Topics and trends related to the Java ecosystem with occasional random rants.

  • June 1, 2017

Using Java Flight Recorder Triggers

James Connors
Principal Solutions Consultant

A good amount has been written and said about Java Flight Recorder, its integration into the Oracle Java SE Java Virtual Machine (JVM) and the very low overhead associated with enabling the framework.  It not only makes the notion of collecting detailed runtime information about a Java application in production a possibility, it makes it a reality.

Many opt to place a program in Java Flight Recorder's Continuous Recording Mode.  In this state, the Java application will collect runtime data indefinitely, where you can specify (or default to) how much data you want to retain before overwriting.  Once in this mode, you can at any time, with many different options, dump the runtime information into a self-contained flight recorder file.  From there, the Java Mission Control tool can be used to open this file to further diagnose your running application's behavior.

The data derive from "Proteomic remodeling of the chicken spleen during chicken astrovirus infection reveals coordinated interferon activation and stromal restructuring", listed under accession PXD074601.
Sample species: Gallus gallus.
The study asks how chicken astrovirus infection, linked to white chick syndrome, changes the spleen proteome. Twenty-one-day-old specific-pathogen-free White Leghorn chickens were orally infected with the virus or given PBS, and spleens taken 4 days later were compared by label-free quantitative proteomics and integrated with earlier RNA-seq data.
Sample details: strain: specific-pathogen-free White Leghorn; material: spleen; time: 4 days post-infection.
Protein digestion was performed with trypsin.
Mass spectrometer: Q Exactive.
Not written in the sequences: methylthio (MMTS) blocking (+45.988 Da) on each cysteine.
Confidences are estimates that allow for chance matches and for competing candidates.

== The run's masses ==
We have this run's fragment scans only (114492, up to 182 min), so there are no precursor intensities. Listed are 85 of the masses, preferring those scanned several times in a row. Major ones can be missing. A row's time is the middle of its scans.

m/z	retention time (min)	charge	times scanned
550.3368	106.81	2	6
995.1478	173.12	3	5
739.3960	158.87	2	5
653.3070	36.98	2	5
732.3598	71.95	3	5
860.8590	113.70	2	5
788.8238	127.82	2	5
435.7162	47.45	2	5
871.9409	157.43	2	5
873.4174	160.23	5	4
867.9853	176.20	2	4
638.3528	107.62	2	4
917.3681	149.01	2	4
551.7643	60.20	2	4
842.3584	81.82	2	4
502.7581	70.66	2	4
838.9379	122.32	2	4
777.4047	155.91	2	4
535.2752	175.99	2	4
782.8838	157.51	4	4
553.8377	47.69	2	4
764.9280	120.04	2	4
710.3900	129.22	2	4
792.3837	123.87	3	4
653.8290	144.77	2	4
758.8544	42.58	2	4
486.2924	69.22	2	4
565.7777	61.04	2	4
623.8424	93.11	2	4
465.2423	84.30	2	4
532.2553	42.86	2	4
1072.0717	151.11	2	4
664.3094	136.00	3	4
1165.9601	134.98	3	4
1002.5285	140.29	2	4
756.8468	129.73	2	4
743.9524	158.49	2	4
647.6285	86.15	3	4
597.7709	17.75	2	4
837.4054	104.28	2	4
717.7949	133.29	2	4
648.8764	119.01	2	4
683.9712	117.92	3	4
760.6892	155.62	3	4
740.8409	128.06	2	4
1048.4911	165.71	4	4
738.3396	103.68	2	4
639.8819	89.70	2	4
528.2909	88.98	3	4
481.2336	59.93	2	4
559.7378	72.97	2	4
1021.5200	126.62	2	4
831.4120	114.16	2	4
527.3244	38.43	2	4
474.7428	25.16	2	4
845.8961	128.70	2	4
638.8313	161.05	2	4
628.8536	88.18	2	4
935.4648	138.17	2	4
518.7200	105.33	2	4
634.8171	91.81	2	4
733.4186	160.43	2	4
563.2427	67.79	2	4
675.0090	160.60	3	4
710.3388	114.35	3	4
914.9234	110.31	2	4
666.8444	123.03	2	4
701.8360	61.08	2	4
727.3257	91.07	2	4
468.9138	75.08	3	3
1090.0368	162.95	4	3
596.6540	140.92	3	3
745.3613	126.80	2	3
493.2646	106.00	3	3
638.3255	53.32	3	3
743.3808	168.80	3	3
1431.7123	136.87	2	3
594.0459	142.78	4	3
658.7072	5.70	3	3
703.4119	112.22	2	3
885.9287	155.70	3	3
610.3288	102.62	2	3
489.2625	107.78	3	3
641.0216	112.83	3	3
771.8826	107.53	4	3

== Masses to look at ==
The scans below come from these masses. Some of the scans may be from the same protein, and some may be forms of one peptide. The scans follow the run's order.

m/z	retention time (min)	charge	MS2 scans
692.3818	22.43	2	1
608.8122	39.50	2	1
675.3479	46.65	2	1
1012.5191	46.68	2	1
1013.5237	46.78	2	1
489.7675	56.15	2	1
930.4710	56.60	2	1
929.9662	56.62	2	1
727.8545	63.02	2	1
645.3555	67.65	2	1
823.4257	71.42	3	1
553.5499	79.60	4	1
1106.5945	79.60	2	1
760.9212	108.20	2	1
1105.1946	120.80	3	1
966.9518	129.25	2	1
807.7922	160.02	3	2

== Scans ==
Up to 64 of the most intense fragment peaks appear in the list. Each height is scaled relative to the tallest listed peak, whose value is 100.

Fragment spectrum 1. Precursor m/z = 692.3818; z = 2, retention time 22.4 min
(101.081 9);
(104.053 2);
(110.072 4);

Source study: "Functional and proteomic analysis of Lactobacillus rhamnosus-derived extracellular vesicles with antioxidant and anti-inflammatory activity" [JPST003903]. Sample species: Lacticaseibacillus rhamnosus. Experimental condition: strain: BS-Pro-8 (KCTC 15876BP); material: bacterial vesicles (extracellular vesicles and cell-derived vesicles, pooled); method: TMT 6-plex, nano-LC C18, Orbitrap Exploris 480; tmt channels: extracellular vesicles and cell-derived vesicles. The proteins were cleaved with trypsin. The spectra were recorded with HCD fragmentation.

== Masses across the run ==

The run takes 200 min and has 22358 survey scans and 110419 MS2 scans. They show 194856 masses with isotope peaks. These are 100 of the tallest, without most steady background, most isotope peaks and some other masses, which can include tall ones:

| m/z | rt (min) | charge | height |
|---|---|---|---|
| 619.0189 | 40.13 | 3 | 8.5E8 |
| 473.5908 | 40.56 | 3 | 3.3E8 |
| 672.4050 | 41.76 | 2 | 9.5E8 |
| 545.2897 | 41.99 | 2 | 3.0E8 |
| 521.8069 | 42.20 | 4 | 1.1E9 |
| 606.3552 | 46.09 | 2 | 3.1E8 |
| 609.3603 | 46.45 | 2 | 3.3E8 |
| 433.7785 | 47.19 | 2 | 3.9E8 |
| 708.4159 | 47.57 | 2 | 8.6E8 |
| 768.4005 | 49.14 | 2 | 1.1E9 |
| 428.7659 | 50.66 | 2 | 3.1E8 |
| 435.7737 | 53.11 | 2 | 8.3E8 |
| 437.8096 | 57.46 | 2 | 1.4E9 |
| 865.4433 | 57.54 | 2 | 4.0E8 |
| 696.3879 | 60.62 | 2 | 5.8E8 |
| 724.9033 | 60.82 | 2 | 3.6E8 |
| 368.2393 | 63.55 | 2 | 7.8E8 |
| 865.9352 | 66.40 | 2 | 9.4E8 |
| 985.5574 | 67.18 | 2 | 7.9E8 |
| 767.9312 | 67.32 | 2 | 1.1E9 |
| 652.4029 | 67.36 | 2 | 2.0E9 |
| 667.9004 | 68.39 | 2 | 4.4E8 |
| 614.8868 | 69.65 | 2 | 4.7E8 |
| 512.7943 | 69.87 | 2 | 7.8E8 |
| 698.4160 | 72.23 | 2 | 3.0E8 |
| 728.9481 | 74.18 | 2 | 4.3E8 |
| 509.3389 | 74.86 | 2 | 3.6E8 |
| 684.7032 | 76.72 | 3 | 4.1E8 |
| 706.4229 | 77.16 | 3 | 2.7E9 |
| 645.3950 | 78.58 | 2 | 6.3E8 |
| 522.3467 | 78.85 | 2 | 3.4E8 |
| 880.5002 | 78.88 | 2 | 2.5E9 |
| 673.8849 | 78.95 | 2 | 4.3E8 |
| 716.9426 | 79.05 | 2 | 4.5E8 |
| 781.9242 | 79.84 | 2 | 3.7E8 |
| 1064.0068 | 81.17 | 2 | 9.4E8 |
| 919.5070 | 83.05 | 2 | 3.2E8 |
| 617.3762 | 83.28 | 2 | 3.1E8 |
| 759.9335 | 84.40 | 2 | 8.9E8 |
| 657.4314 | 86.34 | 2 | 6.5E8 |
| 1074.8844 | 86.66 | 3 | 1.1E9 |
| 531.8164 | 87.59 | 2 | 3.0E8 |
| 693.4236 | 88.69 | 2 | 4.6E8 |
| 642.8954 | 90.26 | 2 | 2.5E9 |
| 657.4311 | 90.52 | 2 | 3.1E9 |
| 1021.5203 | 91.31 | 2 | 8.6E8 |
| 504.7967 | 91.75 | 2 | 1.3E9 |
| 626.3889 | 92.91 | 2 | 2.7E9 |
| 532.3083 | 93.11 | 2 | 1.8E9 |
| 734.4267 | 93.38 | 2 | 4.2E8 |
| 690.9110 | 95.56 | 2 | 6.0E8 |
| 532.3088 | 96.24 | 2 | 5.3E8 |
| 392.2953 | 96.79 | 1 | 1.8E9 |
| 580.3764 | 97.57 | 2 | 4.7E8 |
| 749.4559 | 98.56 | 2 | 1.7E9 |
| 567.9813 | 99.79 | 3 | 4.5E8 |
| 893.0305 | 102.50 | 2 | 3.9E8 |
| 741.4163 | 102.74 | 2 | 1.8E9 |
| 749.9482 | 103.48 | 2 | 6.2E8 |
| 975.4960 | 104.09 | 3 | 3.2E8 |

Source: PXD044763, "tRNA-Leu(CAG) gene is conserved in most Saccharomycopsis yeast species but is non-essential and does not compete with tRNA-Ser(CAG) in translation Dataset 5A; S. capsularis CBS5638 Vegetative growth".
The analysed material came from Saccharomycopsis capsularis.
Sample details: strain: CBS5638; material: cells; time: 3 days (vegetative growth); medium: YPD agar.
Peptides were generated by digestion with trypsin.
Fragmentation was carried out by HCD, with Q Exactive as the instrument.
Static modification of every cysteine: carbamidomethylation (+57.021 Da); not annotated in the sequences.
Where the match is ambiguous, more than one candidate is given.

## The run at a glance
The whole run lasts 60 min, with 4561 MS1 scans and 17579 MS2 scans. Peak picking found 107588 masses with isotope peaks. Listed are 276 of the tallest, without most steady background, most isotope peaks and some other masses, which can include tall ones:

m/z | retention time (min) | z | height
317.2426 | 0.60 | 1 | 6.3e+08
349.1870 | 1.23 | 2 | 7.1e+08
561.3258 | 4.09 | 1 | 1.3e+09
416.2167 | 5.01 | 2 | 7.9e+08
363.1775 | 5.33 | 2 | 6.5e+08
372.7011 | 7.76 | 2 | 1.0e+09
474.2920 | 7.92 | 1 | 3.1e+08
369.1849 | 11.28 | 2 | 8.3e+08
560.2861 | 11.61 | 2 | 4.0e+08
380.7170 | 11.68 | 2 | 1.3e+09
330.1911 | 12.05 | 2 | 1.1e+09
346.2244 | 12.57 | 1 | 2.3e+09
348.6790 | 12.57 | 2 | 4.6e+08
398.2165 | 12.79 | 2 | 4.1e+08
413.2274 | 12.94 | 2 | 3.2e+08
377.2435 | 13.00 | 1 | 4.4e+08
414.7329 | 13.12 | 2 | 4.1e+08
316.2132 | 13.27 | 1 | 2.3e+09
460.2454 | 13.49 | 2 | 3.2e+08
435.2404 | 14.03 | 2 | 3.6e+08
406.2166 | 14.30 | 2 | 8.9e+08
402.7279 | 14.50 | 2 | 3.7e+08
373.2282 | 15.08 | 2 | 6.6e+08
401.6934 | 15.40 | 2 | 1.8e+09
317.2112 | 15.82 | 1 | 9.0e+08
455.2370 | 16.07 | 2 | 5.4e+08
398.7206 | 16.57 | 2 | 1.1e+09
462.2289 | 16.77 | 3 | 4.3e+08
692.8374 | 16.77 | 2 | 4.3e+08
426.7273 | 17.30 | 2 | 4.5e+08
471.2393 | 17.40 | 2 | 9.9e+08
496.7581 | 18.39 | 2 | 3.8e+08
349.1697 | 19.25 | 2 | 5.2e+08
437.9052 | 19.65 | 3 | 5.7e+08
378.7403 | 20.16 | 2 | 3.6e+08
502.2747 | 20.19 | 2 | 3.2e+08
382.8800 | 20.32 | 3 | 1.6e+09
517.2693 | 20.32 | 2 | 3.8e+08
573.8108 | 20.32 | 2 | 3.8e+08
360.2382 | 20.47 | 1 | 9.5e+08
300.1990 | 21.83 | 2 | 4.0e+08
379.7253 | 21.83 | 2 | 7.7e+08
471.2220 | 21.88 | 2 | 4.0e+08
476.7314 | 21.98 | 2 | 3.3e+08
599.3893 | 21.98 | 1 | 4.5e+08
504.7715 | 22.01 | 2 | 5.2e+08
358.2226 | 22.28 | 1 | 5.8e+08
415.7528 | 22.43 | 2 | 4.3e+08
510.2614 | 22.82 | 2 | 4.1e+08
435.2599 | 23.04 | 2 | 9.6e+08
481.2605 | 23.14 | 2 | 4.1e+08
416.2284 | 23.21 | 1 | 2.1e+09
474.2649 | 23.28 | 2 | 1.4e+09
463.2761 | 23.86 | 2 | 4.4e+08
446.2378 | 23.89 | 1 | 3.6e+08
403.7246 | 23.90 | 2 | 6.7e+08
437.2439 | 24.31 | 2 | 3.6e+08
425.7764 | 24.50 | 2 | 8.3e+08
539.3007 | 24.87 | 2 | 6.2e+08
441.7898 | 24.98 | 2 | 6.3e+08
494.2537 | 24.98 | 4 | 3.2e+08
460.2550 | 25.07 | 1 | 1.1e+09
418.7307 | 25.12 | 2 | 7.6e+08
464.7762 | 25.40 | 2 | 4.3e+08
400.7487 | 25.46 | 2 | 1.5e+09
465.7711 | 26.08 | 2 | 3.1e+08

Rather than randomly or periodically taking Flight Recorder dumps, it is also possible to conditionally do so.  That is to say, you can, though the use of triggers, create rules that will cause a flight recorder dump to take place when a defined condition is met.  It's hopefully not difficult to envision that in this scenario triggers could help you focus on detailed runtime information when things start to go bad, as opposed to looking at a much larger data set.  The video that follows goes through a simple session, demonstrating how to trigger a Flight Recording dump (7 minutes into the video) and briefly uses Mission Control to diagnose the sample application's behavior based on reading the dumped flight recording.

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